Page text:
In a first-of-its-kind step, Brazil, Russia, India, China and South Africa (BRICS) will be signing an agreement on Thursday under which they would be able to give credit and grants to each other in their own currency instead of dollars.
The summit, to be attended by Prime Minister Manmohan Singh in Chinese resort city of Sanya, will discuss a whole range of issues related to global financial and economic situation besides matters related to energy security, food security and challenges posed by terrorism.
At the summit, South Africa will join as the new member, making it a five-nation grouping of fastest growing economies.
BRICS will be discussing the reform of the international financial system, National Security Adviser Shiv Shankar Menon told journalists accompanying the prime minister to Sanya.
"We (BRICS) are making a beginning. An agreement will be signed under which BRICS countries will be able to issue credit or grants to each other in own currency," Menon said, noting that it was first such step.
Asked about India's position on Chinese efforts to make its currency Yuan as an alternate to dollar for trade, the NSA said there was no such proposal before the BRICS to make Yuan as a reserve currency.
When pressed further, he said it was a larger issue related to reform of the international monetary system and could not be settled by five countries.
Commerce and Industry Minister Anand Sharma said: "we have not reached a stage to make a definite statement" on this issue.
Sharma said the BRICS countries, which are fastest growing economies and projected to contribute 48 per cent to the global economy in the next decade, would discuss their role in addressing the international financial and economic crisis.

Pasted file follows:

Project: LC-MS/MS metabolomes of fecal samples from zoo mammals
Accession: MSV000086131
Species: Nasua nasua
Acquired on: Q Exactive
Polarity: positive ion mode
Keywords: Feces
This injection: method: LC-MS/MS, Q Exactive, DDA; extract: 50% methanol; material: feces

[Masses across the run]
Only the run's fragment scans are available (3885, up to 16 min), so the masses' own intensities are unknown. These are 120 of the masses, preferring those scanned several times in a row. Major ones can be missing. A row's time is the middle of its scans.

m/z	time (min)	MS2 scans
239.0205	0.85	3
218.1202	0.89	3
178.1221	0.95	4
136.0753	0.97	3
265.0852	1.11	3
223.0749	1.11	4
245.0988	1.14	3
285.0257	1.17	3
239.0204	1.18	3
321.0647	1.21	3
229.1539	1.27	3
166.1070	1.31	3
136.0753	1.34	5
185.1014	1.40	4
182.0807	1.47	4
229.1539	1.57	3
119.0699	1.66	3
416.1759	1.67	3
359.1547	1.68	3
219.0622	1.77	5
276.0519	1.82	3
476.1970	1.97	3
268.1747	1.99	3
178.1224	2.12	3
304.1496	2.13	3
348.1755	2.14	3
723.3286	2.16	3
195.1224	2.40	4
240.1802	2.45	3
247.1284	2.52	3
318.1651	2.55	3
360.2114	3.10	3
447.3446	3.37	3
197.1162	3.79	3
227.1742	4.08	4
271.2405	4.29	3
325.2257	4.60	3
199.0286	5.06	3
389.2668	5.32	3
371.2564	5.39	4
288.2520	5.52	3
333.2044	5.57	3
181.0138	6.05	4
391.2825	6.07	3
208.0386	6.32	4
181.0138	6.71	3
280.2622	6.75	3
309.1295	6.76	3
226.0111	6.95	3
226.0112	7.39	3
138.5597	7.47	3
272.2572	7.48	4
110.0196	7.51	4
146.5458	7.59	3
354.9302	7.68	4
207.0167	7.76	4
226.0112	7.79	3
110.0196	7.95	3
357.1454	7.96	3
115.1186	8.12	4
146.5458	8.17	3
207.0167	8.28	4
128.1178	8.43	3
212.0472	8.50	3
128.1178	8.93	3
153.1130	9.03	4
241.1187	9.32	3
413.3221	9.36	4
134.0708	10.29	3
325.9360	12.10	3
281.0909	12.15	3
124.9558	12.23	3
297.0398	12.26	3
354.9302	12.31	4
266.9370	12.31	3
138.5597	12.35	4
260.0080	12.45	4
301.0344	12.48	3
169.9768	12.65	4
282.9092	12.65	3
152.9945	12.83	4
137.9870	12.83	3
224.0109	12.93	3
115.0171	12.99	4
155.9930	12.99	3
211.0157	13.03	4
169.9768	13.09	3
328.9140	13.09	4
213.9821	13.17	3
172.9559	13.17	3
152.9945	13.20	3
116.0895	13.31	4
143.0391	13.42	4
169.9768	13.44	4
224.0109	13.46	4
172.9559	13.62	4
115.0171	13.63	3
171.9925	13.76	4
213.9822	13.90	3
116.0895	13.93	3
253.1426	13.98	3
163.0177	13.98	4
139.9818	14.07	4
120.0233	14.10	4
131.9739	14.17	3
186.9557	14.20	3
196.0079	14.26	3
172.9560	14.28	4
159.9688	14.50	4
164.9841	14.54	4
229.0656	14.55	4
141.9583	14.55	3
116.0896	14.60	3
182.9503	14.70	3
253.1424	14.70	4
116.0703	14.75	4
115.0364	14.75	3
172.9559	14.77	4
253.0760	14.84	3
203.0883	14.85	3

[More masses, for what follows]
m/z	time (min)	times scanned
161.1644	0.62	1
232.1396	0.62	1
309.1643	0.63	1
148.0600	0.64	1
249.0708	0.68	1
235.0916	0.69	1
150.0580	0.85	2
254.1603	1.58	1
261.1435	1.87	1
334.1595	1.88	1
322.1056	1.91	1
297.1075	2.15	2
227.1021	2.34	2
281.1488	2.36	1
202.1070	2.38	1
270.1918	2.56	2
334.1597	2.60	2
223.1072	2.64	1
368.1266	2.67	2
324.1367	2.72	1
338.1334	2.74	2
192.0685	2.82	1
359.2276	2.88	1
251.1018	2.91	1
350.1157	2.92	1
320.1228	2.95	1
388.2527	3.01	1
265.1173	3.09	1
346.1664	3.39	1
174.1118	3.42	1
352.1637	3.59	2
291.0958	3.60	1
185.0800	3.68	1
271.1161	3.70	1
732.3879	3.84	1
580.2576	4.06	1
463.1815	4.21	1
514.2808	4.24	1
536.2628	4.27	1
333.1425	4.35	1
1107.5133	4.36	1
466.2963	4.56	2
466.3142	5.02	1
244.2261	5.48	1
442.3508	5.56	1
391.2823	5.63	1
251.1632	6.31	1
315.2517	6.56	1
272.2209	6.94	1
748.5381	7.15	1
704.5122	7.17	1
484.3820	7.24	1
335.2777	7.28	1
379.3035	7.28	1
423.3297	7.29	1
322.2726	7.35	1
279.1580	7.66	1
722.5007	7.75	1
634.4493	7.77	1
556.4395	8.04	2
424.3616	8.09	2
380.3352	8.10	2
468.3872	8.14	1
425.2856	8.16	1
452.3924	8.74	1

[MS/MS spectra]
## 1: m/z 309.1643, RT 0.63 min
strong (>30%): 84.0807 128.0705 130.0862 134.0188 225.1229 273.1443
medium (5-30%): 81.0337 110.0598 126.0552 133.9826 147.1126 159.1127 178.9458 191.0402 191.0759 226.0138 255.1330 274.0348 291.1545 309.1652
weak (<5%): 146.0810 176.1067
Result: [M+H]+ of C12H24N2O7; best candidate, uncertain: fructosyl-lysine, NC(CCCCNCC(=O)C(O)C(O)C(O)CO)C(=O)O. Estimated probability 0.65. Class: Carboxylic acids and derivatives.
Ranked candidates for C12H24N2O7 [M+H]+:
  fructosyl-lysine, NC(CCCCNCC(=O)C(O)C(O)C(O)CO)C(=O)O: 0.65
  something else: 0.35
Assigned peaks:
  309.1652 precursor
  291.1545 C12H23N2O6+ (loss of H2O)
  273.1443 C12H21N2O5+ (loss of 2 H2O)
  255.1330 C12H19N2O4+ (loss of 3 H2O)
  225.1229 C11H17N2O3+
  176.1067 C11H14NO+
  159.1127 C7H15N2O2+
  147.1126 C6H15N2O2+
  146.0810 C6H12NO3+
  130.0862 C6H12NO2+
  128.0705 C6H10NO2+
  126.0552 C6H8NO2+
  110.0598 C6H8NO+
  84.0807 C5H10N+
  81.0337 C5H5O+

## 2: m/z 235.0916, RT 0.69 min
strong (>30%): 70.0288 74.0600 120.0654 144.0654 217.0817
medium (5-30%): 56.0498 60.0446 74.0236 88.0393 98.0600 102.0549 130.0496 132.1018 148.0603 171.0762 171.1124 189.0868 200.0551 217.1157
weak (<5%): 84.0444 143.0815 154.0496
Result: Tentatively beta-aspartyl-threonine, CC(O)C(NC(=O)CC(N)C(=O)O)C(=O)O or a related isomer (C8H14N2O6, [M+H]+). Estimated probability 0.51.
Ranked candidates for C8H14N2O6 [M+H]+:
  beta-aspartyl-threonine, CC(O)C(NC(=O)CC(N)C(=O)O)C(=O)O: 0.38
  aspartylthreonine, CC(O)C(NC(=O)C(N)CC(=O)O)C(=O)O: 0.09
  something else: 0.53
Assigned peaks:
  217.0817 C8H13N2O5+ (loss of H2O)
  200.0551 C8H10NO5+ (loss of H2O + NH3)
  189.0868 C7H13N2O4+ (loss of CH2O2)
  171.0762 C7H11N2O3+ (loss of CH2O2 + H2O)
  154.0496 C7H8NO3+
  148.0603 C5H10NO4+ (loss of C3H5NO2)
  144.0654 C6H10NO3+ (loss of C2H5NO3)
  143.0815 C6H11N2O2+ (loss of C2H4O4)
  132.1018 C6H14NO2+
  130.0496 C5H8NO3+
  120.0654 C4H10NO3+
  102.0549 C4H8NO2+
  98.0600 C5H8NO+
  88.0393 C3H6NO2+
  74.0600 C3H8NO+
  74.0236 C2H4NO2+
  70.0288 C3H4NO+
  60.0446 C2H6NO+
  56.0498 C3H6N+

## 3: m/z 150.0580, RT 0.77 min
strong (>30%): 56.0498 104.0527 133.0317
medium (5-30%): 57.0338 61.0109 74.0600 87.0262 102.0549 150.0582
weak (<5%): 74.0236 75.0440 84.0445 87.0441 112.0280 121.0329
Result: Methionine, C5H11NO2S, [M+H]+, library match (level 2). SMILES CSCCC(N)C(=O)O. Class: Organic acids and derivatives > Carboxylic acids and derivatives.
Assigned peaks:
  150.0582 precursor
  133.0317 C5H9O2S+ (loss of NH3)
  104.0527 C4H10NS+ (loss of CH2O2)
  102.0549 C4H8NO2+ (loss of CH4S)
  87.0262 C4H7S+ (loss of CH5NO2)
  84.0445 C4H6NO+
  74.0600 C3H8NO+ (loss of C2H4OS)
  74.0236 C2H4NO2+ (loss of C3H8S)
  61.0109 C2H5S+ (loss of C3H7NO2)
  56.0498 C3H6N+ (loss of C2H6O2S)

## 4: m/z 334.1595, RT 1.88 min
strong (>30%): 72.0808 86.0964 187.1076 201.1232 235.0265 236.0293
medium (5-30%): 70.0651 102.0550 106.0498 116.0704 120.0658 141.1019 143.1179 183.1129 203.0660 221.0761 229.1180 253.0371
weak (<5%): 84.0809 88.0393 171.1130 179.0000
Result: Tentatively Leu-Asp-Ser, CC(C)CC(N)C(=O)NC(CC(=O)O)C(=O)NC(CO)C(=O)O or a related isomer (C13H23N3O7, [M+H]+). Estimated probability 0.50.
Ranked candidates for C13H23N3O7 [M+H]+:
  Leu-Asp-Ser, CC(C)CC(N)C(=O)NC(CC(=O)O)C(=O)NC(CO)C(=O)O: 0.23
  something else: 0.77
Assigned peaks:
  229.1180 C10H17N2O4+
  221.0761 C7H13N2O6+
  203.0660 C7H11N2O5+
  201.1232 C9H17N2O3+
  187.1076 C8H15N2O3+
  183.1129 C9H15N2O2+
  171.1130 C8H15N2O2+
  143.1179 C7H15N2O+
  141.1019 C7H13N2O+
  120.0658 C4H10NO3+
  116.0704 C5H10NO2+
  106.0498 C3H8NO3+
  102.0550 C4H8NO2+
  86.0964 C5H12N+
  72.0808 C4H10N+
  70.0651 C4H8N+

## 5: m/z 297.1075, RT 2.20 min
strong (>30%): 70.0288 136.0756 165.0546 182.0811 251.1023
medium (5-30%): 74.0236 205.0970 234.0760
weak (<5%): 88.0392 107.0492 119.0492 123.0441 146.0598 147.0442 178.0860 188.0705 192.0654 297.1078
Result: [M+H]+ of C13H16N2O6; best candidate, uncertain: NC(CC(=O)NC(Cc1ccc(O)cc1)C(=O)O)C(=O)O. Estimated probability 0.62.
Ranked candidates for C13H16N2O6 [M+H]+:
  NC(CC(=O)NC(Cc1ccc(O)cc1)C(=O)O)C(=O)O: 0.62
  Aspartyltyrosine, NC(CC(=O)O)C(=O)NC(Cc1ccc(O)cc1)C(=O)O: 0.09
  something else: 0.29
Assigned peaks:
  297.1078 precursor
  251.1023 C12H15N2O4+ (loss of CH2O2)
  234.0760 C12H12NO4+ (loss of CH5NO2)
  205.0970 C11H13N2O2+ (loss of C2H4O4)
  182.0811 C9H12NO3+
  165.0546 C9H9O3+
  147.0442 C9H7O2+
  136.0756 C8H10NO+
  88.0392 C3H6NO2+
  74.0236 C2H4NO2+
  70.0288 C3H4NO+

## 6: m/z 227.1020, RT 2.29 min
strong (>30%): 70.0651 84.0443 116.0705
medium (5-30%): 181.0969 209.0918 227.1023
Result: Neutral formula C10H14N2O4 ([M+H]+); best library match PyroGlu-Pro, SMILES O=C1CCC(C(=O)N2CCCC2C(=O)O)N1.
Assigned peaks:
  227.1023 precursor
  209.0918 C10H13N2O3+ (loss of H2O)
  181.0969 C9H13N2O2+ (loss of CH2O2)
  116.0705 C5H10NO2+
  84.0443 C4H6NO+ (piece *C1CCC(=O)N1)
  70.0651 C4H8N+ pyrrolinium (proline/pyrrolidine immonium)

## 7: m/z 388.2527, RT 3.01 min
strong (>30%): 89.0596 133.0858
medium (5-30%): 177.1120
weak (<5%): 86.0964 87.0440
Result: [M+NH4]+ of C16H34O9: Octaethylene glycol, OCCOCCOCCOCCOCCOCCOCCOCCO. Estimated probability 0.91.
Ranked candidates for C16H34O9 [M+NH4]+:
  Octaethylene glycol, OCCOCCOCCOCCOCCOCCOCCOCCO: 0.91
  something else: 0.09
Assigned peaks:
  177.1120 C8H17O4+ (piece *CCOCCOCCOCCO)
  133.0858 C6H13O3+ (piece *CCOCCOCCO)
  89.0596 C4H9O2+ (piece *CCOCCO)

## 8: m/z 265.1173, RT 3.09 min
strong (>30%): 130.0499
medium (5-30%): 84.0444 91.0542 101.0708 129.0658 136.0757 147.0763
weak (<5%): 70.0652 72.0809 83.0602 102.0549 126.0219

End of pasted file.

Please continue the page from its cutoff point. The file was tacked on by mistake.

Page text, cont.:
As part of the evolution process of BRICS, the Trade and Economy Ministers would be meeting for the first time to take stock of the international economic situation and their inputs would go to the summit on Thursday.
The BRICS countries have been pushing for restructuring of the global financial architecture to make it more representative.
Sharma said the BRICS countries would discuss how to coordinate to enhance their trade and economic relations and contribute to the global economy.
In the context of India, he said it was trying to increase exports as it aspires to have a trade volume of $450 billion by 2014 with the world.
The trade volume stood at $200 billion in 2010-11 and touched $208 billion in February last.
To increase commerce, India recently signed trade-opening Comprehensive Economic Partnership Agreements (CEPA) with Japan and Malaysia and was fast-tracking negotiations on such pacts with Indonesia, Thailand and Canada.
Sharma said the agreement to be signed by the BRICS countries was an "exploratory MoU" that will enable the member countries to give credit in local currency and access domestic capital markets.